Of course, investors will enjoy the benefits of that leverage if gold prices continue to rise. Unfortunately, it can be notoriously difficult to know where gold prices may go, because much of the gains and losses depend on investor sentiment. Generally, if people think the economy is in trouble, gold prices will rise and vice versa. That's what we've seen this year. Alina Lamy, a senior analyst of market research with Morningstar, points out that inflows into gold-related managed products spiked in both February and June this year, the former being right after stock markets tanked in January and the latter happening during the same month as Brexit.
Lamy thinks the sector could continue to see inflows for the rest of the year at least, in part because there's still a lot of uncertainty about global growth. A rise in the Fed Funds rate could impact prices negatively--if yields climb, people may be more inclined to buy bonds than gold--but some investors think the U.S. can't handle another rate increase, which may then be a positive for gold prices.
"Gold may be perceived as a safer asset now," says Lamy.
Inton, however, expects gold prices to fall in the short-term, especially if rates rise. He thinks gold should be closer to $1,100 today and that, at some point, investor sentiment will change, driving the price down. According to his calculations, which includes rising retail demand for gold from China and India, the price of gold should reach $1,300, and stay there, by 2020.
Depending on where one thinks the price of gold is headed, adding a few gold stocks to a portfolio may be a good idea. Plus, because of gold's tendency to move in the opposite direction of stocks, it's long been seen as a good portfolio hedge. Gold also tends to hold its value against inflation, so if you think prices will rise, but rates will stay low, then that could be another reason to own gold or gold-mining stocks. For these reasons, many experts suggest that investors keep a small portion of their portfolio (say, 5%) in gold.
However, Inton isn't keen on gold stocks at the moment. If gold prices fall, stock prices, which have been run up and are leveraged plays on gold's price, will tumble.
"There's a lot of near-term risk, and we expect to see what we saw in December when the Fed raised rates last time," he says. "Gold prices and gold stocks took a major beating." But if the price of gold falls to about $1,100, gold stocks could slip into buying range.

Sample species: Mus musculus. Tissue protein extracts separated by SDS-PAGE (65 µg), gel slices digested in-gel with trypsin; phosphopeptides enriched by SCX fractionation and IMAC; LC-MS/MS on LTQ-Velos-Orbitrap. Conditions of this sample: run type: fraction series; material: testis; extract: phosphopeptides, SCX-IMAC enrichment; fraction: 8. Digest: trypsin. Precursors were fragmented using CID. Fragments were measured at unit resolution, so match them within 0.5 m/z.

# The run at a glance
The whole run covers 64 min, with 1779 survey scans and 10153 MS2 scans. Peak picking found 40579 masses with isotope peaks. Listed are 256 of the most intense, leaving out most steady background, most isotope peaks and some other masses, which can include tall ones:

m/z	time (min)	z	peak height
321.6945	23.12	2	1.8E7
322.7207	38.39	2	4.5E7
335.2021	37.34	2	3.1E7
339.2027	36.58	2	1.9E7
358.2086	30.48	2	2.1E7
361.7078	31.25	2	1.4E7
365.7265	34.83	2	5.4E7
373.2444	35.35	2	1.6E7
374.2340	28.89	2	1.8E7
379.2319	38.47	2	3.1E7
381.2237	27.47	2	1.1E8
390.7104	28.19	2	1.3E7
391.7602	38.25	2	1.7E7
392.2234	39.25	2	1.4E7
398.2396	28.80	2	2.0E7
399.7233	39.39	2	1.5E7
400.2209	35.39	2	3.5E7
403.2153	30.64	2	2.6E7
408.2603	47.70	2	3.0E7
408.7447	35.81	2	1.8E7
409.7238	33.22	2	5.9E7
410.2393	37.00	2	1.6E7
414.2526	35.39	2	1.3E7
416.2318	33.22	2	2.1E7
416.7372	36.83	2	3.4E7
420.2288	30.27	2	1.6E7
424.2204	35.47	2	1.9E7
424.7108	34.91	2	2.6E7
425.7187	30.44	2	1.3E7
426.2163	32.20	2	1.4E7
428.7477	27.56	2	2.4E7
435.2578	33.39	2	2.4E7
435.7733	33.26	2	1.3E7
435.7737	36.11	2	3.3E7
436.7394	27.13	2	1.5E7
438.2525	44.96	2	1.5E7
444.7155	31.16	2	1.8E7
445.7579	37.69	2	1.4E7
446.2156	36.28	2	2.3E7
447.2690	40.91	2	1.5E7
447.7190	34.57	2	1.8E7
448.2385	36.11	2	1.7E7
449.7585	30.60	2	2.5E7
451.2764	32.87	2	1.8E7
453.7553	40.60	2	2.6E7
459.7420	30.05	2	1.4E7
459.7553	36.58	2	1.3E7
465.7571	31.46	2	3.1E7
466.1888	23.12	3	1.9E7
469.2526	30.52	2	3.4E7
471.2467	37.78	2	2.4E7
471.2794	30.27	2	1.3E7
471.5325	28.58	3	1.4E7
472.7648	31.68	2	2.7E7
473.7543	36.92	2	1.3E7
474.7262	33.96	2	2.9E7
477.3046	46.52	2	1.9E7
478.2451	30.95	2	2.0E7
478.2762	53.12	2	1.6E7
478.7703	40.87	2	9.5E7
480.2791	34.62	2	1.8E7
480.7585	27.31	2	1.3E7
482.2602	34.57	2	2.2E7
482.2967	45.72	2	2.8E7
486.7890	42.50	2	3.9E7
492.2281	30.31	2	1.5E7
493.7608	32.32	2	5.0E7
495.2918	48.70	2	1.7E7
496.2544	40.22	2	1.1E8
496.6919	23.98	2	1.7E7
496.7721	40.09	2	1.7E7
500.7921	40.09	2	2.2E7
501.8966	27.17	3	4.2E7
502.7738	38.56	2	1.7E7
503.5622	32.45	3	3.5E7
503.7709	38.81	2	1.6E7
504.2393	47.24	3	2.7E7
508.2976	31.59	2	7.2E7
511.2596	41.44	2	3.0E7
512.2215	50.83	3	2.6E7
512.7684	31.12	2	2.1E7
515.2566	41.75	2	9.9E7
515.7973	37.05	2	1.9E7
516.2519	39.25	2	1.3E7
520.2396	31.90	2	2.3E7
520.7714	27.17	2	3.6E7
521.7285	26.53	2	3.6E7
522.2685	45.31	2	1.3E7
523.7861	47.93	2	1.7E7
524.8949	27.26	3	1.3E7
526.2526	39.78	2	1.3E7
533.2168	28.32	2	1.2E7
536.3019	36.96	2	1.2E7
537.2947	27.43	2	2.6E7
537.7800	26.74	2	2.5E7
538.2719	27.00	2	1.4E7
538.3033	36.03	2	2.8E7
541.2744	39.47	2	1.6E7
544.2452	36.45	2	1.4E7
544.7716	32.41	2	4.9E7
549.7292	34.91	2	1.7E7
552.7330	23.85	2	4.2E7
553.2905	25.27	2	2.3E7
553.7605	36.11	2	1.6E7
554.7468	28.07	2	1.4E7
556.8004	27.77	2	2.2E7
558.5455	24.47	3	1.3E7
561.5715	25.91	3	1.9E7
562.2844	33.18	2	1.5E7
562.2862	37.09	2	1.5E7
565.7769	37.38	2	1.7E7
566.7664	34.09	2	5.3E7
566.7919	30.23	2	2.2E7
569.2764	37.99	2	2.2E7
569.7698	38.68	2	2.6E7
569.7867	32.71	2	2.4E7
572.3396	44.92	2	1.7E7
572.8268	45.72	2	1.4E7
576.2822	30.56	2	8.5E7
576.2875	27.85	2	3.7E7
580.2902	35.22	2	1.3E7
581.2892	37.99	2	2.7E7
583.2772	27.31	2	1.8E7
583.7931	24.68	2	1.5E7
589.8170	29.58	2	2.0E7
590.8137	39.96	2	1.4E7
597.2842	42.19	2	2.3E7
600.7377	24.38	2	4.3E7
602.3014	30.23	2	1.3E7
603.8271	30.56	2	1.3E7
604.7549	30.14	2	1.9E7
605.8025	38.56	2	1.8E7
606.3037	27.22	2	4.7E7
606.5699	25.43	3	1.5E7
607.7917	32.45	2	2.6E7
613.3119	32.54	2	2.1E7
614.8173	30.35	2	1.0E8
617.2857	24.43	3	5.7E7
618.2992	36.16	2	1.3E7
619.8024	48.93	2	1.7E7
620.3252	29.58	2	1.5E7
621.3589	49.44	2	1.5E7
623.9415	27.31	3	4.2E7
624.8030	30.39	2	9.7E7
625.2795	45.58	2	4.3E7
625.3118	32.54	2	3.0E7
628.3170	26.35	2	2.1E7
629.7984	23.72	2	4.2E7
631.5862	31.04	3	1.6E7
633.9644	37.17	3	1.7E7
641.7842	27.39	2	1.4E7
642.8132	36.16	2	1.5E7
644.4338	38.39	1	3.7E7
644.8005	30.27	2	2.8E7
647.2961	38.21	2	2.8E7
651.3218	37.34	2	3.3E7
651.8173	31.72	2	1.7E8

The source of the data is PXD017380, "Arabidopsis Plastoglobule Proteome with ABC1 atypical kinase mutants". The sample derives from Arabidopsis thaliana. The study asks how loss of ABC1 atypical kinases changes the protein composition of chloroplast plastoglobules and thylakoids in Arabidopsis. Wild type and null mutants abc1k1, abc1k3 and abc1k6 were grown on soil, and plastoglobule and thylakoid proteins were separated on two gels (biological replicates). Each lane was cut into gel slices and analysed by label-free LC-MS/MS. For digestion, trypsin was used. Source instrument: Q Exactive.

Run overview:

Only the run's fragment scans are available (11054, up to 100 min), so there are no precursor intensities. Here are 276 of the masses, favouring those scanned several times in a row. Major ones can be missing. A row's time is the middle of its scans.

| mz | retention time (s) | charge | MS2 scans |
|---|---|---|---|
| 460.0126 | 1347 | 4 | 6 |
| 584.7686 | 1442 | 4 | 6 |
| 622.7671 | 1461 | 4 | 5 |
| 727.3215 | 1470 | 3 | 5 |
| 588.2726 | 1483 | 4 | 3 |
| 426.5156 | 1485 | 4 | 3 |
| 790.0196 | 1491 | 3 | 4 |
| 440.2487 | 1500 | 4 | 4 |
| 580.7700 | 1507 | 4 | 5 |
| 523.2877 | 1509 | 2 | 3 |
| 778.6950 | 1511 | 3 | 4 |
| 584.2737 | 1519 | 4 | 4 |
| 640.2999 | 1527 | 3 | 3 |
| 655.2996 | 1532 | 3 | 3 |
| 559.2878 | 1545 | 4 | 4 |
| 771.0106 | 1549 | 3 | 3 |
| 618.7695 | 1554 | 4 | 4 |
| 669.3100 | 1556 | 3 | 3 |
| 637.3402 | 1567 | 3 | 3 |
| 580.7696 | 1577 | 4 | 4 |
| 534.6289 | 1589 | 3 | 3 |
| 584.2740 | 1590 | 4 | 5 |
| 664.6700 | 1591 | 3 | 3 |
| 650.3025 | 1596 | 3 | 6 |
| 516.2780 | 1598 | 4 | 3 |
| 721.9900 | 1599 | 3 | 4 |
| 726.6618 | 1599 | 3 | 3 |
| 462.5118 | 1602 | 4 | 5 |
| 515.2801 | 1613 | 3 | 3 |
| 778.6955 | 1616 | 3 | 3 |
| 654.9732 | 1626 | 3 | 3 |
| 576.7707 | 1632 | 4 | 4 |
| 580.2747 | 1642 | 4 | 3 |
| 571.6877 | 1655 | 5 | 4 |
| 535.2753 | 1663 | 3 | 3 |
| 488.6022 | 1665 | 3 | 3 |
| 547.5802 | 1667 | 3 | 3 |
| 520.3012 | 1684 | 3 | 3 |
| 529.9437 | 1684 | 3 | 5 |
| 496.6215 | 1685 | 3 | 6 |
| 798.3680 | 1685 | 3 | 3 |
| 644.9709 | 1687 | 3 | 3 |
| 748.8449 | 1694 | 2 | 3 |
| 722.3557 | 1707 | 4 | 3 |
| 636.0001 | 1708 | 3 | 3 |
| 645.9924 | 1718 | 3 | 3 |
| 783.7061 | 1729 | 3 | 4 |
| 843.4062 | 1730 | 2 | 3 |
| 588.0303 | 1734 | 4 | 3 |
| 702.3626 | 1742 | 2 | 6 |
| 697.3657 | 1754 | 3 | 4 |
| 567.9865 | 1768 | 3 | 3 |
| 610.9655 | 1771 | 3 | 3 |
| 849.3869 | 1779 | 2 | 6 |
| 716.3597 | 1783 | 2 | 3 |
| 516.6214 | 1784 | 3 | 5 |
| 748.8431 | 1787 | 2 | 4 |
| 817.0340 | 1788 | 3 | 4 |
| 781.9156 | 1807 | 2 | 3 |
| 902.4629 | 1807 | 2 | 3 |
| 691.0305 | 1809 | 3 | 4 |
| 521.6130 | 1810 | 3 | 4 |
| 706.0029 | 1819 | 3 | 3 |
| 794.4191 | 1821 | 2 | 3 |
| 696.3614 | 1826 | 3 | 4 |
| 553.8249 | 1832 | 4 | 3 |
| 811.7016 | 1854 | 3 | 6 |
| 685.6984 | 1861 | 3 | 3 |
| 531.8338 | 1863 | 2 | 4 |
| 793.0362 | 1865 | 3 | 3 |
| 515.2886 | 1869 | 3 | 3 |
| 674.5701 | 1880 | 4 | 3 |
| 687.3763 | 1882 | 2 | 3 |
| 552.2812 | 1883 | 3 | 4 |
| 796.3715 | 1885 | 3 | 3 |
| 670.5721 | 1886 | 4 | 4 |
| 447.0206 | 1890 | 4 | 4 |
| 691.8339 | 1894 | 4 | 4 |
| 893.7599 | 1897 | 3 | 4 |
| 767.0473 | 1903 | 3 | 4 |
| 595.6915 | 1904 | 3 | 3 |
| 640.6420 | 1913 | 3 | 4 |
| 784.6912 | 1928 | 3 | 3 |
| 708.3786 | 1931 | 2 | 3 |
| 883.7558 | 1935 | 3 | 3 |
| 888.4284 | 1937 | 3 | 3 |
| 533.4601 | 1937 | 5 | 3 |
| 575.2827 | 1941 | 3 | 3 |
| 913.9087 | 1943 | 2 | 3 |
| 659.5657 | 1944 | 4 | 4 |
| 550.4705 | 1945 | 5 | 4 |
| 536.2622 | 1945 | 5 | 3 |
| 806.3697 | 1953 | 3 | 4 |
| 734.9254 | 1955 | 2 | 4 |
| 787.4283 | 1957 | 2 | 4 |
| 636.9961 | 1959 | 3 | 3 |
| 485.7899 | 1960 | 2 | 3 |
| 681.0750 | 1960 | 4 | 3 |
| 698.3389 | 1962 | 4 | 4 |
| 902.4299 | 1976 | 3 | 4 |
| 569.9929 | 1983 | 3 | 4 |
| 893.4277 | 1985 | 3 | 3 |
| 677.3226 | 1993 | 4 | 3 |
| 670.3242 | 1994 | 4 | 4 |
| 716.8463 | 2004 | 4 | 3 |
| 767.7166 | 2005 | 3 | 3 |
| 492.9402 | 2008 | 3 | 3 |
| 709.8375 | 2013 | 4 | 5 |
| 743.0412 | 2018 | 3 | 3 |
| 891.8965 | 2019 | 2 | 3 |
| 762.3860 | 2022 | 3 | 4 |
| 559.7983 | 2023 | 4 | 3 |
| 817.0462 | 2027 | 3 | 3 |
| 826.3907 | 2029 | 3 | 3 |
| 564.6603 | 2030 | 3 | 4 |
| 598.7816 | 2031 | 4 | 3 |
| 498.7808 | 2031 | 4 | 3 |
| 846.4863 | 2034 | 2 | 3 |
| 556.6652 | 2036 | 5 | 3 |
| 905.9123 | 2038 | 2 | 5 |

One company that Inton likes during a pullback is Barrick Gold (ABX), the largest gold miner in the world. The company brought in a new CEO in 2014, and it has been able to turn itself around under the new regime.
"It's really showing a commitment to lowering costs and being slimmer," says Inton. The stock is trading in 2-star range as of this writing, which suggests its overvalued today. Agnico Eagle Mines (AEM) is another miner to keep on a watchlist--it's one of the better operators, he says--though it is expensive today, trading in 2-star range as of this writing.
Denbow likes Randgold Resources (RGORF), which doesn't use leverage, is careful with shareholder money and, unlike some other companies, hasn't been diluting stocks with equity raises. It's also a low cost producer and can continue making money in a $1,000 per ounce environment, he says.
Ultimately, whether or not one adds gold stocks to a portfolio depends on whether one wants to use gold as a hedge, where he thinks the price of gold is headed, and if he wants an extra boost that gold-mining stocks can provide. With today's miners running much smoother operations than they have in the past, now may be the best time in a long time to own a gold stocks.
"In the long term gold stocks will win the race," says Denbow. "But don't be greedy, and be patient."
Bryan Borzykowski is a freelance columnist for Morningstar.com. The views expressed in this article do not necessarily reflect the views of Morningstar.com.
Bryan Borzykowski does not own (actual or beneficial) shares in any of the securities mentioned above. Find out about Morningstar’s editorial policies.